When I came to university, I was ready for a fresh start. I’d been in the same primary school for seven years, and then the same secondary and sixth form for another seven. Surprise, surprise, I’d changed a lot since I was eleven, but having been around the same people for that long, I felt stuck in the box of my younger self. I’d had my fair share of bumps on the road of teenage friendships and I felt ready to move on. I was excited to meet people I hadn’t known since they were in nappies, try things I had never had the opportunity to, and leave behind parts of myself I didn’t care for anymore.
It started out well in some ways. I was uncharacteristically extroverted, meaning I quickly settled in, and made friends that I still have with me now. I had a lot of fun. I took a bit of a backseat academically, which was a relief after the stress I put myself under for my A-Levels, spending my time going out instead, and living the typical fresher life. Unlike most of my friends, I didn’t feel homesick at all in term one. I was busy all the time, I was enjoying myself. Everything went swimmingly. If anything, I was the ideal candidate for a university advert. I had been someone who didn’t know if they wanted to go to university up until moving-in weekend, and now I was the person who loved university life.
I was so busy in the first few months that I didn’t have time to think
There were a lot of positives to university, to having a fresh start. But what I didn’t take into consideration was that you can’t always choose when you want to discard parts of yourself. I was so distracted during term one that I thought I had become this version of myself that I had always wanted to be: social, happy, in control. Then I caught the dreaded freshers’ flu at the start of term two. I thought I’d avoided it but it hit me with a vengeance. I tried to keep going but ended up bedbound for two weeks. I was so ill that I couldn’t even watch Netflix or do some much needed catch-up reading. Instead, I was left alone with my thoughts and boy, did it all hit me.
After weeks of being the busy, new-and-improved version of myself, being alone with my thoughts was all it took to bring back every insecurity or worry that I ever had. Did my newfound friends even like me? Why was I finding all the work so difficult? Did everyone hate me? Had I made a big mistake coming to university? Should I drop out?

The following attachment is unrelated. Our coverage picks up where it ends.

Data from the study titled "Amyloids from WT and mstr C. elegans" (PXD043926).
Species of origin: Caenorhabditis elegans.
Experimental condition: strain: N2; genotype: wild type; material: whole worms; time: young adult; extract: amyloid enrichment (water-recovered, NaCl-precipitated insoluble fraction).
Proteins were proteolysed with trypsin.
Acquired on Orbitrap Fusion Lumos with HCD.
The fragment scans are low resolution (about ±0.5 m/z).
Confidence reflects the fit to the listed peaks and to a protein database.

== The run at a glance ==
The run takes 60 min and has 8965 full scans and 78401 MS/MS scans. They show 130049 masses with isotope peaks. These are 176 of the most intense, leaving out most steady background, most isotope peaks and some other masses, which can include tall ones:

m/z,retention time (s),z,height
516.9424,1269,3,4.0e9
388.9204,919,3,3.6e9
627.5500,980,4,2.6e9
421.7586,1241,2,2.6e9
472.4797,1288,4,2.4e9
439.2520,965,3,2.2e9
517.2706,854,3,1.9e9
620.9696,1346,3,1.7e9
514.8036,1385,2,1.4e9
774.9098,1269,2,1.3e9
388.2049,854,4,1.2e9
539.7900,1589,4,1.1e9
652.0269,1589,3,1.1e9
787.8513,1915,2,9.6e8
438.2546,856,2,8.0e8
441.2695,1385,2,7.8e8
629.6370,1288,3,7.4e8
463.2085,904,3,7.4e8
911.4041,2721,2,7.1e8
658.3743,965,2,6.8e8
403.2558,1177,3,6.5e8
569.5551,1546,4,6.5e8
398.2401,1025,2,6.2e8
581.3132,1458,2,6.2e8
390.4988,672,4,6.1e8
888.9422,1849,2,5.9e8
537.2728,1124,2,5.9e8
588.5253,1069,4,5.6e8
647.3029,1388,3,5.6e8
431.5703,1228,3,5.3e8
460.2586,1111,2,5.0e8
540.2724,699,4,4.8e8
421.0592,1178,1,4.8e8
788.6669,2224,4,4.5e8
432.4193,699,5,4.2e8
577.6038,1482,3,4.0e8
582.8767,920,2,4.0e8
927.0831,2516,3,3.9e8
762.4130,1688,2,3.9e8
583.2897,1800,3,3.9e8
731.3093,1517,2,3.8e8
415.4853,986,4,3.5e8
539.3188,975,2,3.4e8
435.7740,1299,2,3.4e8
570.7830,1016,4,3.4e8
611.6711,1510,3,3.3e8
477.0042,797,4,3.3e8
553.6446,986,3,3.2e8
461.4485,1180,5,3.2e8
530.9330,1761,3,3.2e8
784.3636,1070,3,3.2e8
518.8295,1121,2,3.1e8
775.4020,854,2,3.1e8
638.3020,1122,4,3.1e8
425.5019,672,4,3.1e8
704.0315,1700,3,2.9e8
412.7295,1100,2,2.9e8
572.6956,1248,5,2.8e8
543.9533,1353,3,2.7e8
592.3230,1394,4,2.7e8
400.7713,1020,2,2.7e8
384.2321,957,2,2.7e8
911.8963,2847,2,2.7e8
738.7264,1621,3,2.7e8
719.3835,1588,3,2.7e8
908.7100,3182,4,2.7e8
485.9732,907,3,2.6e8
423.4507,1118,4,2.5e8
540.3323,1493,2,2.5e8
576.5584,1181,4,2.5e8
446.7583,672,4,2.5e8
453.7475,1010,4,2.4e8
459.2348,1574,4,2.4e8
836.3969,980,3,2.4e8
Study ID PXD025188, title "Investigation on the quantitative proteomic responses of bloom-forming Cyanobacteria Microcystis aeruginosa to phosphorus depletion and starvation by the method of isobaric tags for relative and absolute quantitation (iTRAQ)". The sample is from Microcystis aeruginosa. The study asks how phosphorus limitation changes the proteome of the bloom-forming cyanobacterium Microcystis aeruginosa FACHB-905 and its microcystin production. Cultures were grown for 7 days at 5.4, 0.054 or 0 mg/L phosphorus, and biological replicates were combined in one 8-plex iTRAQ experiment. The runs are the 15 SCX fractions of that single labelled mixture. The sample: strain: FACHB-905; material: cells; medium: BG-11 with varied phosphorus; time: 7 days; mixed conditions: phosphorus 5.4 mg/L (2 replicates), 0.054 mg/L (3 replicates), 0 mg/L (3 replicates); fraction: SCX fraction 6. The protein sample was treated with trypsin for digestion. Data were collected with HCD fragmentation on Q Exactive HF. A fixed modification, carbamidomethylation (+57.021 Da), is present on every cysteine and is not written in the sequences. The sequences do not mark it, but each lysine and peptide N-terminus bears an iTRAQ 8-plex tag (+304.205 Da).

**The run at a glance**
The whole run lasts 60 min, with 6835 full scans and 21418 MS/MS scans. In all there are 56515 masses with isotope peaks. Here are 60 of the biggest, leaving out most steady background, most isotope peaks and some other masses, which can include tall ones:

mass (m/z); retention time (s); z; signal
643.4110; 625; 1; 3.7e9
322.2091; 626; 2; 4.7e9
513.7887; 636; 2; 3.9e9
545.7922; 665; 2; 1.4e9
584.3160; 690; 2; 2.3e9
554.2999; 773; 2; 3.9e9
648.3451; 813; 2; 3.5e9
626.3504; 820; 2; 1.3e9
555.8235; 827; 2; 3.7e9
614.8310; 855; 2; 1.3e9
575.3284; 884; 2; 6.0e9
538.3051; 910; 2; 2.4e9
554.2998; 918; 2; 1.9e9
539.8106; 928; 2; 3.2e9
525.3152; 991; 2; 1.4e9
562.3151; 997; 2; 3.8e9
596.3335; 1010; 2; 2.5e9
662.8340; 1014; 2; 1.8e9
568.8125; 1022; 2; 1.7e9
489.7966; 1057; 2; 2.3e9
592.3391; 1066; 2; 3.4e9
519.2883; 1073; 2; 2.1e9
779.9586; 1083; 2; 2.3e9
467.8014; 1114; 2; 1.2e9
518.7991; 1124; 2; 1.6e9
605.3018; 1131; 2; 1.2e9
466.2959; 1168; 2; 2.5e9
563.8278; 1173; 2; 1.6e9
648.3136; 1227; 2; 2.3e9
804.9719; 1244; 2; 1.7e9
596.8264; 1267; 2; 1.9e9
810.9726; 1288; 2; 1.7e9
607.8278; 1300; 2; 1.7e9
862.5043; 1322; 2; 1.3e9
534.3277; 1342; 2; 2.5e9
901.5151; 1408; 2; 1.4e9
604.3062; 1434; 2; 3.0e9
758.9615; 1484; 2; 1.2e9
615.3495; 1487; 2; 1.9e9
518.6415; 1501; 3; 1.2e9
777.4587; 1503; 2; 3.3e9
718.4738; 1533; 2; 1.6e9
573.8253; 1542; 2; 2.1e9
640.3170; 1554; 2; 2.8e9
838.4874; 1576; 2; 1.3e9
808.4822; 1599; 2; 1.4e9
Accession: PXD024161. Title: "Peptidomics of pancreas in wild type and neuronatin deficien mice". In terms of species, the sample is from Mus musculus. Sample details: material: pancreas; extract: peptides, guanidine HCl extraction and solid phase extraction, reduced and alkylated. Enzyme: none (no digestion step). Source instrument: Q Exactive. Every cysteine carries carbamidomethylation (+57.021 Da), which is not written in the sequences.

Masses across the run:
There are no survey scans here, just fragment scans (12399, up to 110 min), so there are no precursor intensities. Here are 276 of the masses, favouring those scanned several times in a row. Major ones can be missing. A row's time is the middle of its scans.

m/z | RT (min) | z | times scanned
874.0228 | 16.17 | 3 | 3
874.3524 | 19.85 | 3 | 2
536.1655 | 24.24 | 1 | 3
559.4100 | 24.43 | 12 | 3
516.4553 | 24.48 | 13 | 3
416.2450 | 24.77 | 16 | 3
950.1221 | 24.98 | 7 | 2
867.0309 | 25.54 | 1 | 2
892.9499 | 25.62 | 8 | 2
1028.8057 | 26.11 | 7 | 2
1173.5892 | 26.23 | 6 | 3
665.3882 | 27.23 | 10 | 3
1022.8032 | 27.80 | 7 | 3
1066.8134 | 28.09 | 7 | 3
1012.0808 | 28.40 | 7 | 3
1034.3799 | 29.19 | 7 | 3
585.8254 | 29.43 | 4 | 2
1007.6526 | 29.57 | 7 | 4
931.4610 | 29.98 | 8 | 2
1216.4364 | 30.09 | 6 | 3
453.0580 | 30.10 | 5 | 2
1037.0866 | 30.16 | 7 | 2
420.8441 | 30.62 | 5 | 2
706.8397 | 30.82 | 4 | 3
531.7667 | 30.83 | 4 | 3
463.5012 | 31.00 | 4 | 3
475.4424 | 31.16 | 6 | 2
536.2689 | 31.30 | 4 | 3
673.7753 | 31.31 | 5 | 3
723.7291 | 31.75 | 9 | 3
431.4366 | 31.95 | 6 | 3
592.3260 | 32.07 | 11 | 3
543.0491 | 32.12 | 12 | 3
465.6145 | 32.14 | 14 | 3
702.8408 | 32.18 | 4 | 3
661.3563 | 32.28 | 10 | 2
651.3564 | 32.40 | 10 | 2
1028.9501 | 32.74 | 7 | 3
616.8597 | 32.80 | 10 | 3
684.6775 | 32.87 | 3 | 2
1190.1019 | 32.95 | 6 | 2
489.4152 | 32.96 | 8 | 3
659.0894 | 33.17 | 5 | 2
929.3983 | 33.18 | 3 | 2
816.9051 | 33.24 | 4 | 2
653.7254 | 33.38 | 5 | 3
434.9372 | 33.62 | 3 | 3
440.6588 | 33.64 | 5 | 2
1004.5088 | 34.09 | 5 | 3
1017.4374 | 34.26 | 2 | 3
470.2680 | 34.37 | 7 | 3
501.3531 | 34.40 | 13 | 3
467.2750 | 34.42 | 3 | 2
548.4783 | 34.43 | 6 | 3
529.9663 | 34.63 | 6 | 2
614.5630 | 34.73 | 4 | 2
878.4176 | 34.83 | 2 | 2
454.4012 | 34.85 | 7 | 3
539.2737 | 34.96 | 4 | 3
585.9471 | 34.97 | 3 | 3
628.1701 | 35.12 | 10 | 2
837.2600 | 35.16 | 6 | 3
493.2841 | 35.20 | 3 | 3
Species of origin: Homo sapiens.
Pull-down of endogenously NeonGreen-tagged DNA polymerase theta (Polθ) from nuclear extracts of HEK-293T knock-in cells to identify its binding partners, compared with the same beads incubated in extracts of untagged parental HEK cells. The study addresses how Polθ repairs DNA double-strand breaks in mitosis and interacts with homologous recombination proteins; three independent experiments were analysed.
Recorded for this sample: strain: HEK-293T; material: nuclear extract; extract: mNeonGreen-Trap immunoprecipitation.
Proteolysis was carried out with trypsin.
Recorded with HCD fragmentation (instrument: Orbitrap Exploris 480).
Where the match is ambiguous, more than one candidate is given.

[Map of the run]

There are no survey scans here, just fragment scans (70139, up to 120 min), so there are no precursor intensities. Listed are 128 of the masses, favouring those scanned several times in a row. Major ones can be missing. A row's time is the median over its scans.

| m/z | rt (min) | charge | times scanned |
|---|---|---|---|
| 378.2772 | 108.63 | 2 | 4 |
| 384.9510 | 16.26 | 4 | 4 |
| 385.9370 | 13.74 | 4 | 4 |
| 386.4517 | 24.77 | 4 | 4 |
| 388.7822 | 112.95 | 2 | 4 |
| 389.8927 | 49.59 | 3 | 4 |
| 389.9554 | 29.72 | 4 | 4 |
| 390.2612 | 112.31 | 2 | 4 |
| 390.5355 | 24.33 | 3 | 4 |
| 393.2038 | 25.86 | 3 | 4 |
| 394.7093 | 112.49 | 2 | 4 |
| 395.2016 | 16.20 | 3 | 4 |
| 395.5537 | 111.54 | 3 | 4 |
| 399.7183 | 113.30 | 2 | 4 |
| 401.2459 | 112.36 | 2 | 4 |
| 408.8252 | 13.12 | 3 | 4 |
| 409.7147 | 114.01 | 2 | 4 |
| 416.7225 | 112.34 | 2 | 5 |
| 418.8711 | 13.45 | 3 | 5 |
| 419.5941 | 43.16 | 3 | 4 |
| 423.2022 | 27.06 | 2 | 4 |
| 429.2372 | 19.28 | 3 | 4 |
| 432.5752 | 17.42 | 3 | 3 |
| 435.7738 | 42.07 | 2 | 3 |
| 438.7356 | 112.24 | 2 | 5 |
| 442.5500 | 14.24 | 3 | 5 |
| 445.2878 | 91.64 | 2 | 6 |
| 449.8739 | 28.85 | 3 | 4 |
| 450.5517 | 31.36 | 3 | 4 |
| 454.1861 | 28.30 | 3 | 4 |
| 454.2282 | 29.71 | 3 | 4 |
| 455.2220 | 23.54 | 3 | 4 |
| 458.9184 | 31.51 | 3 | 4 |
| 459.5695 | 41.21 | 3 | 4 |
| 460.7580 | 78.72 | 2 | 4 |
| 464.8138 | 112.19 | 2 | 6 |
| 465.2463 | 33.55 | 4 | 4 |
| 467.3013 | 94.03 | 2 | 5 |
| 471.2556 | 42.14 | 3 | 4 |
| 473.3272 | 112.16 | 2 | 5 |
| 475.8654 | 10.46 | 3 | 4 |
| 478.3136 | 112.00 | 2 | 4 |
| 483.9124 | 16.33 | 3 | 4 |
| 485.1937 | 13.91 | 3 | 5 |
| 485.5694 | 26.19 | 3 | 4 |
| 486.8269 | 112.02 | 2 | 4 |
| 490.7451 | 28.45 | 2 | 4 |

Brushing things under the carpet might make them less visible, but it doesn’t mean they’ve disappeared
I recovered after what felt like years of standstill, but the insecurities I had pre-university plagued my mind, and they haven’t really left since. I think I was naïve to think that coming to university and having a fresh start meant that I could leave all my doubts behind me. Unfortunately, you can’t always just turn off your fears. I was so busy in the first few months that I didn’t have time to think, but that didn’t mean that my overwhelming worry about not being liked or not being smart enough wasn’t in the back of my mind, waiting to jump on me when I finally caught my breath.
Ultimately, I’m glad I pushed myself out of my comfort zone and did things that I wouldn’t have done before, because it has taught me a lot about myself. I mean, I joined The Boar for a start. I ran for elections, something I never would’ve imagined doing previously. That in itself has given me so many opportunities and memories I’ll never forget. Pushing yourself out of your comfort zone, having a fresh start to try something new, is never a bad thing. Even if something does go wrong, you will have learnt something new, and discovered something about yourself.
There’s nothing wrong with wanting to better yourself, but keep in mind you can’t change everything overnight
However, you have to go about it with an air of caution. Brushing things under the carpet might make them less visible, but it doesn’t mean they’ve disappeared. I learnt some valuable life lessons coming to university, and I don’t doubt that I’ll keep learning. That’s the joy of life: you’re never really sure what’s coming next, or what you’re going to get out of it all.
There’s nothing wrong with wanting to better yourself, but keep in mind you can’t change everything overnight: it’s not sustainable, and it’s not good for your mental health.